Waiting until November would also "give Kaiser executives mor time to organize themselves around viable proposals," the unions said.
Bargaining sessions are scheduled to resume on Oct. 12 and Oct. 13.
More than 75,000 Kaiser Permanente workers walked off the job Wednesday in a labor demonstration that organizers are describing as “the largest healthcare worker strike in U.S. history.”
The three-day demonstration began at 6:00 a.m. PT across three states and 6:00 a.m. MT in Colorado, while a single-day strike for certain workers in Kaiser’s mid-Atlantic region (Virginia and Washington, D.C.) began at 6 a.m. ET.
Participating workers hold “hundreds” of different job titles ranging from licensed vocational nurses to technicians to housekeepers, according to the Coalition of Kaiser Permanente Unions, a body of worker unions with 85,000 total members.
The walk-off is a culmination of failed contract bargaining sessions between the unions and the large nonprofit provider and insurer. The prior contract expired Sept. 30 following a summer of picketing and criticism from the unions, which have accused management of understaffing and uncompetitive pay commitments.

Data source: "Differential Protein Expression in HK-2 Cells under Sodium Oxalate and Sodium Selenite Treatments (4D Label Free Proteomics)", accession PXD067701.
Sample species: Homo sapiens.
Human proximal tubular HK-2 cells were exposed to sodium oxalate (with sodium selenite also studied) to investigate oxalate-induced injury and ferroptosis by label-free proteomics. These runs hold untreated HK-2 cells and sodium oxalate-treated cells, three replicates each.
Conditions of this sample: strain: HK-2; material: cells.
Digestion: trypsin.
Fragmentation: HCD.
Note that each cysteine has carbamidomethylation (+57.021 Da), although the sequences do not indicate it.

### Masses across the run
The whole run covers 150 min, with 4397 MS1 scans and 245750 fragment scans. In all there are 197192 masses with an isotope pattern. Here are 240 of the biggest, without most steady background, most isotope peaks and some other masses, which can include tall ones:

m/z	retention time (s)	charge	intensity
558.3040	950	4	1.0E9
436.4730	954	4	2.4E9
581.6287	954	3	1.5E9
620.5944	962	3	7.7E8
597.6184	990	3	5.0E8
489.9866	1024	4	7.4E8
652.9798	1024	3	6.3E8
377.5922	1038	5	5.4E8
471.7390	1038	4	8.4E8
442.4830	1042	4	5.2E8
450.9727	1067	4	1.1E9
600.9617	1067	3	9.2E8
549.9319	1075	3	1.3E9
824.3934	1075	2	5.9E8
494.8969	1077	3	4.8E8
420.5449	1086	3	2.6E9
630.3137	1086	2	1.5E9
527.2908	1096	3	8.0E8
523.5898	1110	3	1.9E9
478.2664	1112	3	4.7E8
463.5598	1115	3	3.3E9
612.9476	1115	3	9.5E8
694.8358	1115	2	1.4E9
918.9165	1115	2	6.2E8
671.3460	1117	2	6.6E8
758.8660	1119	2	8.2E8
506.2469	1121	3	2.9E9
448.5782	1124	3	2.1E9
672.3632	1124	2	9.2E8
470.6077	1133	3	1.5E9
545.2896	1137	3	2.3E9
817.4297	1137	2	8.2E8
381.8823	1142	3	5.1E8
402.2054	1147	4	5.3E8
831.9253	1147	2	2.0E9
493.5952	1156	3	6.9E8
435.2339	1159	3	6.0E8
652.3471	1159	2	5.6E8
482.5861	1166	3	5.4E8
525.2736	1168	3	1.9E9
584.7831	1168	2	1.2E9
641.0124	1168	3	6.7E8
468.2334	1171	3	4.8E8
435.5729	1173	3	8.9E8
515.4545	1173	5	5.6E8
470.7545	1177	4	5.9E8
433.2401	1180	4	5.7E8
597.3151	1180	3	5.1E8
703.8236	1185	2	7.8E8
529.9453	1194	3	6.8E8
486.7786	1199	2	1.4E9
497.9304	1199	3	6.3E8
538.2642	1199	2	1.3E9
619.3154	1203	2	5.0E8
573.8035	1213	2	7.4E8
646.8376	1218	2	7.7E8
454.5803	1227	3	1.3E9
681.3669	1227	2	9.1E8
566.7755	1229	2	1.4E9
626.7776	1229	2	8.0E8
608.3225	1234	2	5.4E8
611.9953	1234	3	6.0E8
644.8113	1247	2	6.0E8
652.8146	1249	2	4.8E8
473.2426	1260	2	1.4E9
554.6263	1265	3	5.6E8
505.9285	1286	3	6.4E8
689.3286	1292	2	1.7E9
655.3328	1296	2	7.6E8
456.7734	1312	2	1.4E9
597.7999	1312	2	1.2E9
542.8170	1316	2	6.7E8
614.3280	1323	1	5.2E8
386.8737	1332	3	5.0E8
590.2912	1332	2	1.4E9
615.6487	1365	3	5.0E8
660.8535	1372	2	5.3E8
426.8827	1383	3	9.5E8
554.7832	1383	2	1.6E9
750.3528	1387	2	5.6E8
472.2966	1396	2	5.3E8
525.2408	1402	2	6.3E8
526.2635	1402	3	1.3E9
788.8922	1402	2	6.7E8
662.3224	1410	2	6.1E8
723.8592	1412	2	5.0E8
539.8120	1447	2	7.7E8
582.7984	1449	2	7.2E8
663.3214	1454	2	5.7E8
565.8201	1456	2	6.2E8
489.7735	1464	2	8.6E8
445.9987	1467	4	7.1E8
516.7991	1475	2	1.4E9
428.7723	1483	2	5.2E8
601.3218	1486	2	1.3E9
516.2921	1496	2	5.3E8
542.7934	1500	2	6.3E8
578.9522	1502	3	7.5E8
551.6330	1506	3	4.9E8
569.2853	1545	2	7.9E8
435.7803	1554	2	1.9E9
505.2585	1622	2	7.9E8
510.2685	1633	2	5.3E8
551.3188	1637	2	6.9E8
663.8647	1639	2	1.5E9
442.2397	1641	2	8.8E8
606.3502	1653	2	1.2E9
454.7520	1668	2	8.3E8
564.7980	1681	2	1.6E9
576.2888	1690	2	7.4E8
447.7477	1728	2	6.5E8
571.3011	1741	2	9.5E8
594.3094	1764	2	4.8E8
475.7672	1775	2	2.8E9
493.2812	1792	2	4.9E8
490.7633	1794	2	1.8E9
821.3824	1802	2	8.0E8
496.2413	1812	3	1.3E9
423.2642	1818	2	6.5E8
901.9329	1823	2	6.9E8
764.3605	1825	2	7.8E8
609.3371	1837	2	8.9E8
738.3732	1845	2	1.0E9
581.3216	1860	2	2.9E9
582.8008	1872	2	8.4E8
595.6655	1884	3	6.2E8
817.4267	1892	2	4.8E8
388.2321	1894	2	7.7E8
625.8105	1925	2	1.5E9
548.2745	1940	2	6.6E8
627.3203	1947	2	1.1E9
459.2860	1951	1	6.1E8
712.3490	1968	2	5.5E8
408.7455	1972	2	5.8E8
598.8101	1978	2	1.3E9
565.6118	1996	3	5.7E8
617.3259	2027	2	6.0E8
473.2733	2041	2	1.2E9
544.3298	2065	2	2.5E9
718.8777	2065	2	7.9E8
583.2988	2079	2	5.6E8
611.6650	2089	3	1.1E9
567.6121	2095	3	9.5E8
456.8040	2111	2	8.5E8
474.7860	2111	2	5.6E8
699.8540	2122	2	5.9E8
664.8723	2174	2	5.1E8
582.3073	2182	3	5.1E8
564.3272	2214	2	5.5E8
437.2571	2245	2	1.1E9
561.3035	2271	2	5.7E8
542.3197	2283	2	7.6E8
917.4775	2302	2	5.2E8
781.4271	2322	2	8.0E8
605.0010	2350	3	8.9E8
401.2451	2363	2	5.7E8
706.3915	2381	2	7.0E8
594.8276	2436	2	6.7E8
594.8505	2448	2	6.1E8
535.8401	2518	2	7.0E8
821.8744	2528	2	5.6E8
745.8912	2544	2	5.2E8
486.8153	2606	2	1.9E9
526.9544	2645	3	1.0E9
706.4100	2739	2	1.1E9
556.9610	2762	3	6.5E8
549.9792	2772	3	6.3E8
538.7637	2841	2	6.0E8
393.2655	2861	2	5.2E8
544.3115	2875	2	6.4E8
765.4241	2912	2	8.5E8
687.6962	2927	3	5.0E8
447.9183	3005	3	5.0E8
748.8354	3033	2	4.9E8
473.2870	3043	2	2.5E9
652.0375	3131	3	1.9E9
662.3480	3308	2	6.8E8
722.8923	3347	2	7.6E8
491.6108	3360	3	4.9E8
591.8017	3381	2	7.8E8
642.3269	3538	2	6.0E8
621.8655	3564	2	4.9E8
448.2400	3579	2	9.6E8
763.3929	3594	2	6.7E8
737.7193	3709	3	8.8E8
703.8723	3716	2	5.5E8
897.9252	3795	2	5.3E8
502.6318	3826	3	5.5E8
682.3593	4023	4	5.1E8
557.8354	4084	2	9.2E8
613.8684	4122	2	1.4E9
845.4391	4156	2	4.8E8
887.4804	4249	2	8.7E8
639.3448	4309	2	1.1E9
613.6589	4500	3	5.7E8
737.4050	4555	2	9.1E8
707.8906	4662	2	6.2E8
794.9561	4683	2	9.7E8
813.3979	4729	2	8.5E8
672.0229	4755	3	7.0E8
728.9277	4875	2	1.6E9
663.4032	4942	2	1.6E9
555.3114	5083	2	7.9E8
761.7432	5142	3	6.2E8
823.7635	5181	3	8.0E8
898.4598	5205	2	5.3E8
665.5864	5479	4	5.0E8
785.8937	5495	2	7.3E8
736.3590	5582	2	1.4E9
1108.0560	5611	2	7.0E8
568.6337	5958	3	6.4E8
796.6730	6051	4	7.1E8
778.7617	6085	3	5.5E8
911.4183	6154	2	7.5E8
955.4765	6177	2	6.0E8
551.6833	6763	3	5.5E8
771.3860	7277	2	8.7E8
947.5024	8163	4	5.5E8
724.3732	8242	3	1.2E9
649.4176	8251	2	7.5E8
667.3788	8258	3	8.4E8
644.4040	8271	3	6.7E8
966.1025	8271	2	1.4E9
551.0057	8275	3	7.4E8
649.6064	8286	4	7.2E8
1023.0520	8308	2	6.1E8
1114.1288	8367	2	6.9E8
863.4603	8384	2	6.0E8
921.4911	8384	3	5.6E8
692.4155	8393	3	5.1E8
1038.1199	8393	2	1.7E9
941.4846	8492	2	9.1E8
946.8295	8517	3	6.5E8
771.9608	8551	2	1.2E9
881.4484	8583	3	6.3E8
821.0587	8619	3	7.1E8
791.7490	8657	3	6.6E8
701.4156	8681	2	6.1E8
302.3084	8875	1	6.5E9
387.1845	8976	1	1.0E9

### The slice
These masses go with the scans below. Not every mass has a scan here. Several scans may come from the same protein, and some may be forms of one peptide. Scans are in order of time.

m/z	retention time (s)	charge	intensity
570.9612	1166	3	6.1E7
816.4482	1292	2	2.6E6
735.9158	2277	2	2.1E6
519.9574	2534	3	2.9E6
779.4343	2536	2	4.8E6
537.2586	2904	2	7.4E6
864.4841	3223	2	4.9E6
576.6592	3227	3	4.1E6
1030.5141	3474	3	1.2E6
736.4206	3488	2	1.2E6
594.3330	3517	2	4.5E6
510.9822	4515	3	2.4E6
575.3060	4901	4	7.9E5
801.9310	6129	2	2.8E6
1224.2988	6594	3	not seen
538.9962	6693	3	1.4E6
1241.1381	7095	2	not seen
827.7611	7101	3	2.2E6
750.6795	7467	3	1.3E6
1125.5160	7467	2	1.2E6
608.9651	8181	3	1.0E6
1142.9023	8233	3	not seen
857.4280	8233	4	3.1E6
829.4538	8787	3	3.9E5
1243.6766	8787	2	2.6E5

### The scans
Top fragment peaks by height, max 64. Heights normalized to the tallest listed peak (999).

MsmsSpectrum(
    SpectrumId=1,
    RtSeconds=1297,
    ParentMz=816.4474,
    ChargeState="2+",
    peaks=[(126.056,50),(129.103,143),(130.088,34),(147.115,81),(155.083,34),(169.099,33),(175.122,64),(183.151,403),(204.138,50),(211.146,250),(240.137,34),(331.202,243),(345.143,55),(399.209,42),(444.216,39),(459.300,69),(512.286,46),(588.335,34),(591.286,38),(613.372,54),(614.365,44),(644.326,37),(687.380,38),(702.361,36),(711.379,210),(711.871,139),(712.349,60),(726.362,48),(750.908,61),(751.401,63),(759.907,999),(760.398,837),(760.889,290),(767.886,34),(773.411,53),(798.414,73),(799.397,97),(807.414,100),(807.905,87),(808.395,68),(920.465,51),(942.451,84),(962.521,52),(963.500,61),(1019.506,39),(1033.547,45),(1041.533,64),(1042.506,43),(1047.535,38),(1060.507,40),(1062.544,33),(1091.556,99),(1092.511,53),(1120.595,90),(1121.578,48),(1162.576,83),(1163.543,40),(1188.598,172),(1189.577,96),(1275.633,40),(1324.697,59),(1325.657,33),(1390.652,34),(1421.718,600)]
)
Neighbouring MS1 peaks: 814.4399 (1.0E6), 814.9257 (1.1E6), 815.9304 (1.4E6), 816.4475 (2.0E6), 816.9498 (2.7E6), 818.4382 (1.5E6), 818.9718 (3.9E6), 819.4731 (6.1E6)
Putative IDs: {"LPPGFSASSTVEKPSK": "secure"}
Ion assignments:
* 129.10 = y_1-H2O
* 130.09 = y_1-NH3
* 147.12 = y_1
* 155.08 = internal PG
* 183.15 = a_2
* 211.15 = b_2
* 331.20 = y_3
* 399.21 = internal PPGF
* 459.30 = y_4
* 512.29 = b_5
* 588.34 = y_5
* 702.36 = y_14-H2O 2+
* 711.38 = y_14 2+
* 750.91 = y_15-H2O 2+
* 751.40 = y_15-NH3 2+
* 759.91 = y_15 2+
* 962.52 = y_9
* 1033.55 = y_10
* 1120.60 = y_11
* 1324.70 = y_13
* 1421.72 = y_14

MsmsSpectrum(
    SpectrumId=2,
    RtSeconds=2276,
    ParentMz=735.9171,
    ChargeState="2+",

"Kaiser executives are refusing to listen to us and are bargaining in bad faith over the solutions we need to end the Kaiser short-staffing crisis," Jessica Cruz, a licensed vocational nurse at Kaiser Los Angeles Medical Center, said in a statement from the coalition. "I see my patients’ frustrations when I have to rush them and hurry on to my next patient. That’s not the care I want to give. We’re burning ourselves out trying to do the jobs of two or three people, and our patients suffer when they can't get the care they need due to Kaiser's short-staffing."
Statements from Kaiser Permanente in the run-up to the strike outlined “progress” in bargaining meetings.
“A strike ... is certainly not justified,” the organization said. “Our goal is to reach a fair and equitable agreement that strengthens Kaiser Permanente as a best place to work and ensures that the high-quality care our members expect from us remains affordable and easy to access.”